I turn to security and defence. Whether it is deterring Russian aggression, countering terrorism or fighting organised crime, the UK remains firmly committed to the security of our European neighbours. That is true now, and it will remain true once we have left the EU. At this Council we welcomed the commitment from all member states to take greater responsibility for their security, to invest more resources and to develop more capabilities. That is the right approach, and, as the Council made clear, it should be done in a way that complements rather than duplicates NATO.

A stronger EU and a stronger NATO can be mutually reinforcing, and that should be our aim. We must never lose sight of the fact that NATO will always be the bedrock of our collective defence in Europe, and we must never allow anything to undermine it. We also agreed at the Council to renew tier 3 economic sanctions on Russia for another six months, maintaining the pressure on Russia to implement the Minsk agreements in full.

I turn to the appalling situation in Syria. We have all seen the devastating pictures on our TV screens and heard heart-breaking stories of families struggling to get to safety. At this Council we heard directly from the mayor of eastern Aleppo, a brave and courageous man who has already witnessed his city brought to rubble, his neighbours murdered and children’s lives destroyed. He had one simple plea for us: to get those who have survived through years of conflict, torture and fear to safety. Together with our European partners, we must do all we can to help.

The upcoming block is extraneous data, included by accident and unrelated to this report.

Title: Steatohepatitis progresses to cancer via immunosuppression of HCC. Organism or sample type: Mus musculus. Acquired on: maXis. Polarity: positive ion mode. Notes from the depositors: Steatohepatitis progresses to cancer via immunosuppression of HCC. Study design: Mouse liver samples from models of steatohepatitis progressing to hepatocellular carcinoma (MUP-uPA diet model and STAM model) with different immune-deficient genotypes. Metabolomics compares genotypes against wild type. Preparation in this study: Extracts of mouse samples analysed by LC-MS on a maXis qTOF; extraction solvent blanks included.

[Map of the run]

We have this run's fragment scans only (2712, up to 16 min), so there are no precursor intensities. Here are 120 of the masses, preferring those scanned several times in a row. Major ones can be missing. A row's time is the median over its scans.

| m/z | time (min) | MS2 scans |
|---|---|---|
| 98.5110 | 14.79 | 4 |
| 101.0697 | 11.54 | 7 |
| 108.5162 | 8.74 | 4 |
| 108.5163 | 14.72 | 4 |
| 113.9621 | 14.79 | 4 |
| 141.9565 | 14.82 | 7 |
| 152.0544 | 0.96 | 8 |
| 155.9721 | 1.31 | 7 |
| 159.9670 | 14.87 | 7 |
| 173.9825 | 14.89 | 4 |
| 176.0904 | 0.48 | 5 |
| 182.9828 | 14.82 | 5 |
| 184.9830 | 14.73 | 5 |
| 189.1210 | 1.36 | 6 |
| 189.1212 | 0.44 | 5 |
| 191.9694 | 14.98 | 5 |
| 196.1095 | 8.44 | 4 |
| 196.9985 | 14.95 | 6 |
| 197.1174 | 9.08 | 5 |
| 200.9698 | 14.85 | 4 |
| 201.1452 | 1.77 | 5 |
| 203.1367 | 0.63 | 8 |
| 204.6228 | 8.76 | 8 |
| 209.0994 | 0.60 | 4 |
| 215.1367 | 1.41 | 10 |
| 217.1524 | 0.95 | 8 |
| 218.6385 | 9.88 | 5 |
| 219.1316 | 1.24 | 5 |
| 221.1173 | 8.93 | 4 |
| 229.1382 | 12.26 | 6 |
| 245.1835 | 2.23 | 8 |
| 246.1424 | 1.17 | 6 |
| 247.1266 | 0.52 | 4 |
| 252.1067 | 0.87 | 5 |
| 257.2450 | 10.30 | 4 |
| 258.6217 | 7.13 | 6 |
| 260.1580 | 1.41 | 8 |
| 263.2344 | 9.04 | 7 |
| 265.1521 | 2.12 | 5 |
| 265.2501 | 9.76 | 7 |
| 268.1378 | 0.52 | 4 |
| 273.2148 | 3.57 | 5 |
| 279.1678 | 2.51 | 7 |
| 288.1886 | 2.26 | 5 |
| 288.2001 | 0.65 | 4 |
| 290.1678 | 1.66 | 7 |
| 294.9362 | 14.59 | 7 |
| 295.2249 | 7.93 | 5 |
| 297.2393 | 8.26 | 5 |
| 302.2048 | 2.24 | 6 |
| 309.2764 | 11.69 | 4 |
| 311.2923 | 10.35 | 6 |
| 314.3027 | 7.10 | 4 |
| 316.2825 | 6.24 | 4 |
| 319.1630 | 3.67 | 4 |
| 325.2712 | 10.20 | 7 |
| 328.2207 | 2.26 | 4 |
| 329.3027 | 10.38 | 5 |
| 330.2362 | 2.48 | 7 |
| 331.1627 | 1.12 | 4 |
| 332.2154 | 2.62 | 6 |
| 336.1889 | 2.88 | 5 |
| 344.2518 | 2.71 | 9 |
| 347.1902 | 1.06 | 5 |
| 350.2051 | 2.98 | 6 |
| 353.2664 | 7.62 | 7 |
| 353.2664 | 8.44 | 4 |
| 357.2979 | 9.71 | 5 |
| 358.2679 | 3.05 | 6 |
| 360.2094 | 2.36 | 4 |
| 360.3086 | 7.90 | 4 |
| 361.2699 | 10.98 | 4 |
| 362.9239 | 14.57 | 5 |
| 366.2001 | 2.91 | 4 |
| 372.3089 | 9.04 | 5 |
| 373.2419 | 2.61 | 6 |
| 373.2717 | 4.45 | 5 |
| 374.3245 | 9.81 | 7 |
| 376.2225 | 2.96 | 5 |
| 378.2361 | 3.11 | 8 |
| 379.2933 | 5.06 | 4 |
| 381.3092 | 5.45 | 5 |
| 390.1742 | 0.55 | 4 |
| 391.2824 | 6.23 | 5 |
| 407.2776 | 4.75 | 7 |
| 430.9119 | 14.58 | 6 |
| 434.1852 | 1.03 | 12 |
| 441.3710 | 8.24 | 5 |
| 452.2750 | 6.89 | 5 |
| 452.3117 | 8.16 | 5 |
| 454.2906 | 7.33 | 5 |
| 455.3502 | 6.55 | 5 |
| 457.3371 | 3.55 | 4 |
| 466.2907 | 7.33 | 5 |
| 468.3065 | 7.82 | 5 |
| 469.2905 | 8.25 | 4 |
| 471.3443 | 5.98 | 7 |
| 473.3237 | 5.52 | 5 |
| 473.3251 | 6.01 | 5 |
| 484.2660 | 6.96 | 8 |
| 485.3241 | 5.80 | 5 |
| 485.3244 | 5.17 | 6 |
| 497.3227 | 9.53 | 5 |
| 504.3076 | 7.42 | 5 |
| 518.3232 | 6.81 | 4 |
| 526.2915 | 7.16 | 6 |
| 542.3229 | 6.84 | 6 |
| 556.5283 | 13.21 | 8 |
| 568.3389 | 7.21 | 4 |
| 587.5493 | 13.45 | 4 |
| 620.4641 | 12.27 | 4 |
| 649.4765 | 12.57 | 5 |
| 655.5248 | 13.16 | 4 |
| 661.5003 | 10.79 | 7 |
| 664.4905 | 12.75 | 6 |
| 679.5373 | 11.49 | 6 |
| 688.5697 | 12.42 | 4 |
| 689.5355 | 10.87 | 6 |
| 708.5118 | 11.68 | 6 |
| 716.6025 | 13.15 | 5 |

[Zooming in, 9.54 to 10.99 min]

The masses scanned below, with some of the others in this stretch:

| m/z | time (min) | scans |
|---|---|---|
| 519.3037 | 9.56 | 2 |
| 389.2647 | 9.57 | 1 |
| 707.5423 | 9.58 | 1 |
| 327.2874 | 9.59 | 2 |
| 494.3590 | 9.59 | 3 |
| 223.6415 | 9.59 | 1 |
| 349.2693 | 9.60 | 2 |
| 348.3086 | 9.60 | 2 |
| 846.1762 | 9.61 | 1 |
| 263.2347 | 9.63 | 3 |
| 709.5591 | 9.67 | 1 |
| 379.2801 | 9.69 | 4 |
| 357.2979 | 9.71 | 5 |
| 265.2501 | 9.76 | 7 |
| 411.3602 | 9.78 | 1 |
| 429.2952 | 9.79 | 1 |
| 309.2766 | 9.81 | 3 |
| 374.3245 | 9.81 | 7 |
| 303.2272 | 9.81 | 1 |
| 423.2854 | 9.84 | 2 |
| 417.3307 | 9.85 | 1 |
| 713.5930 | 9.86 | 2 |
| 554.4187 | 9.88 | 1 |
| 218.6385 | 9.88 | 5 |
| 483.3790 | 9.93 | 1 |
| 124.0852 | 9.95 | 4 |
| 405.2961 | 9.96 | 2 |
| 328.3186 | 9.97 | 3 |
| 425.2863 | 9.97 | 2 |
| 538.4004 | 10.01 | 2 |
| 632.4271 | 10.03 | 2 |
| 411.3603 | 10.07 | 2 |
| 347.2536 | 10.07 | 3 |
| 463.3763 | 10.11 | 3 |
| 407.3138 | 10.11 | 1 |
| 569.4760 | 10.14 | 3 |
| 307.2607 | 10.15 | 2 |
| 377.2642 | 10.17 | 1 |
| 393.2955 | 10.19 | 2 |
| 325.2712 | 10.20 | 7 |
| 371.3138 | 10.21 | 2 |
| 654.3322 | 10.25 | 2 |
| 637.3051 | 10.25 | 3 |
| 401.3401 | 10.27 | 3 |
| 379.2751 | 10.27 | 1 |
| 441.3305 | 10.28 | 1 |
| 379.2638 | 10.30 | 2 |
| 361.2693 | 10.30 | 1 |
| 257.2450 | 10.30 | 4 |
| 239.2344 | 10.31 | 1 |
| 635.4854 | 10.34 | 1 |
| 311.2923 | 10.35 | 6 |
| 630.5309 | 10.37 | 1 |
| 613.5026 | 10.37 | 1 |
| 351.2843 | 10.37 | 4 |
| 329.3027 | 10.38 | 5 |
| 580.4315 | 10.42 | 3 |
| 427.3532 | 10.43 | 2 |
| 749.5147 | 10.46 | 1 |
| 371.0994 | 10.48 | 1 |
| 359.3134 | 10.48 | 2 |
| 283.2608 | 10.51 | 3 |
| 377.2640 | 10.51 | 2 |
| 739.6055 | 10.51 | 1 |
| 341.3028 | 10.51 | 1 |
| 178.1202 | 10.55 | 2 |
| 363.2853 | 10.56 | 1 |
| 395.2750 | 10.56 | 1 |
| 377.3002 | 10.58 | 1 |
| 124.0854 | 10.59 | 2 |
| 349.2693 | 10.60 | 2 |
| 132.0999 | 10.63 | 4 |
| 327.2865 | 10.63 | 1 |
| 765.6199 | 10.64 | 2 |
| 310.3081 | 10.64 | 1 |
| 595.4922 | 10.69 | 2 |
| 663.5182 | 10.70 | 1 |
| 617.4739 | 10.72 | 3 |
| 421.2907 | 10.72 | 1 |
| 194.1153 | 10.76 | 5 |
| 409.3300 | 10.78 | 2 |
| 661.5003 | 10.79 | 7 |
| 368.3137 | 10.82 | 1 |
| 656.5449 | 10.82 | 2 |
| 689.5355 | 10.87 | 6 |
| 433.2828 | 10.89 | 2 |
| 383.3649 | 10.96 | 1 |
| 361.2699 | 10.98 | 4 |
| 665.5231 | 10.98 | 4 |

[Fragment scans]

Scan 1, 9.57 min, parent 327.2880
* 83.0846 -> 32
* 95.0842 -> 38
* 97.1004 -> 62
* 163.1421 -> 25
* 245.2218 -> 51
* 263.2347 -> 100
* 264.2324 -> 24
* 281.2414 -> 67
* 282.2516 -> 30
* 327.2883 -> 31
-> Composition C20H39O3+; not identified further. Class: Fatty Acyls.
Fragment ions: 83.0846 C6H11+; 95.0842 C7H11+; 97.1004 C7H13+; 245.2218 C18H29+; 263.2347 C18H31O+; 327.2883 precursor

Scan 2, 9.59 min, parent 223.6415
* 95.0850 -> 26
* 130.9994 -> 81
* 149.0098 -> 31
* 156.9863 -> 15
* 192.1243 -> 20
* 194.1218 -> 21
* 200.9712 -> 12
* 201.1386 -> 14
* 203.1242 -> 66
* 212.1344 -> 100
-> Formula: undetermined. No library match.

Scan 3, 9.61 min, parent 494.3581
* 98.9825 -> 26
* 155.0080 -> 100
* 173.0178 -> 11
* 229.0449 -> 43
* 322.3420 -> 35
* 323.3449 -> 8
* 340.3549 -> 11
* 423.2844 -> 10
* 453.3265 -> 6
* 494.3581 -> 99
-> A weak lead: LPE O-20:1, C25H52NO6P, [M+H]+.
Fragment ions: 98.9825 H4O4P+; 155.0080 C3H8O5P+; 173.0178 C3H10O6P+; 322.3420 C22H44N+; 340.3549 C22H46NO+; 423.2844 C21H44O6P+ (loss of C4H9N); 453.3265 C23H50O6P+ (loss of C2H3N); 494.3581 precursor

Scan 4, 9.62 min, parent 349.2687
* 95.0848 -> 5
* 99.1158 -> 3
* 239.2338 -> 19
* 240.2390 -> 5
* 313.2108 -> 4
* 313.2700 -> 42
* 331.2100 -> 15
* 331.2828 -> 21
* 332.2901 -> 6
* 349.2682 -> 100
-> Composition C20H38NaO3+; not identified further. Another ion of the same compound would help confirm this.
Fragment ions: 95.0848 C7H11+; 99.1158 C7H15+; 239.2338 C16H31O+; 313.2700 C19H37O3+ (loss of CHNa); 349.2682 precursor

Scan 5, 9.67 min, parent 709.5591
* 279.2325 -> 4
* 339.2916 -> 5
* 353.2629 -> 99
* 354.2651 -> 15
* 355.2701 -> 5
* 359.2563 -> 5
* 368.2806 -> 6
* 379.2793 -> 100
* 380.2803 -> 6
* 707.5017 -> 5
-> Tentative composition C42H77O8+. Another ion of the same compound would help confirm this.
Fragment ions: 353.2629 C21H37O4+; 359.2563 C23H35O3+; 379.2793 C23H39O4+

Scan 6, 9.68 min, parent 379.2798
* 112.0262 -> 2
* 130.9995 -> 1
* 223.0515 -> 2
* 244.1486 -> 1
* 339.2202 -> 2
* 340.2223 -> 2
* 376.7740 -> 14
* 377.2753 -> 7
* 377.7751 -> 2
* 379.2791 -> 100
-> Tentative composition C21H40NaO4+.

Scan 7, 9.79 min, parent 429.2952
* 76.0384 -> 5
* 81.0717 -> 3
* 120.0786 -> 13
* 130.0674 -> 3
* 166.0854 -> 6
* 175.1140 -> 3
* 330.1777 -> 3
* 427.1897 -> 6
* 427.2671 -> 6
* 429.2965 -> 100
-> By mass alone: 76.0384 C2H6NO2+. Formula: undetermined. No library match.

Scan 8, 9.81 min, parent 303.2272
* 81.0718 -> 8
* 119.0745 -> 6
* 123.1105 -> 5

The Council was unequivocal in its condemnation of President Assad and his backers, Russia and Iran, who must bear the responsibility for the tragedy in Aleppo. They must now allow the UN to safely evacuate the innocent people of Aleppo—Syrians whom President Assad claims to represent. We have seen some progress in recent days, but a few busloads is not enough when there are thousands more who must be rescued, and we cannot have those buses being attacked as they have been.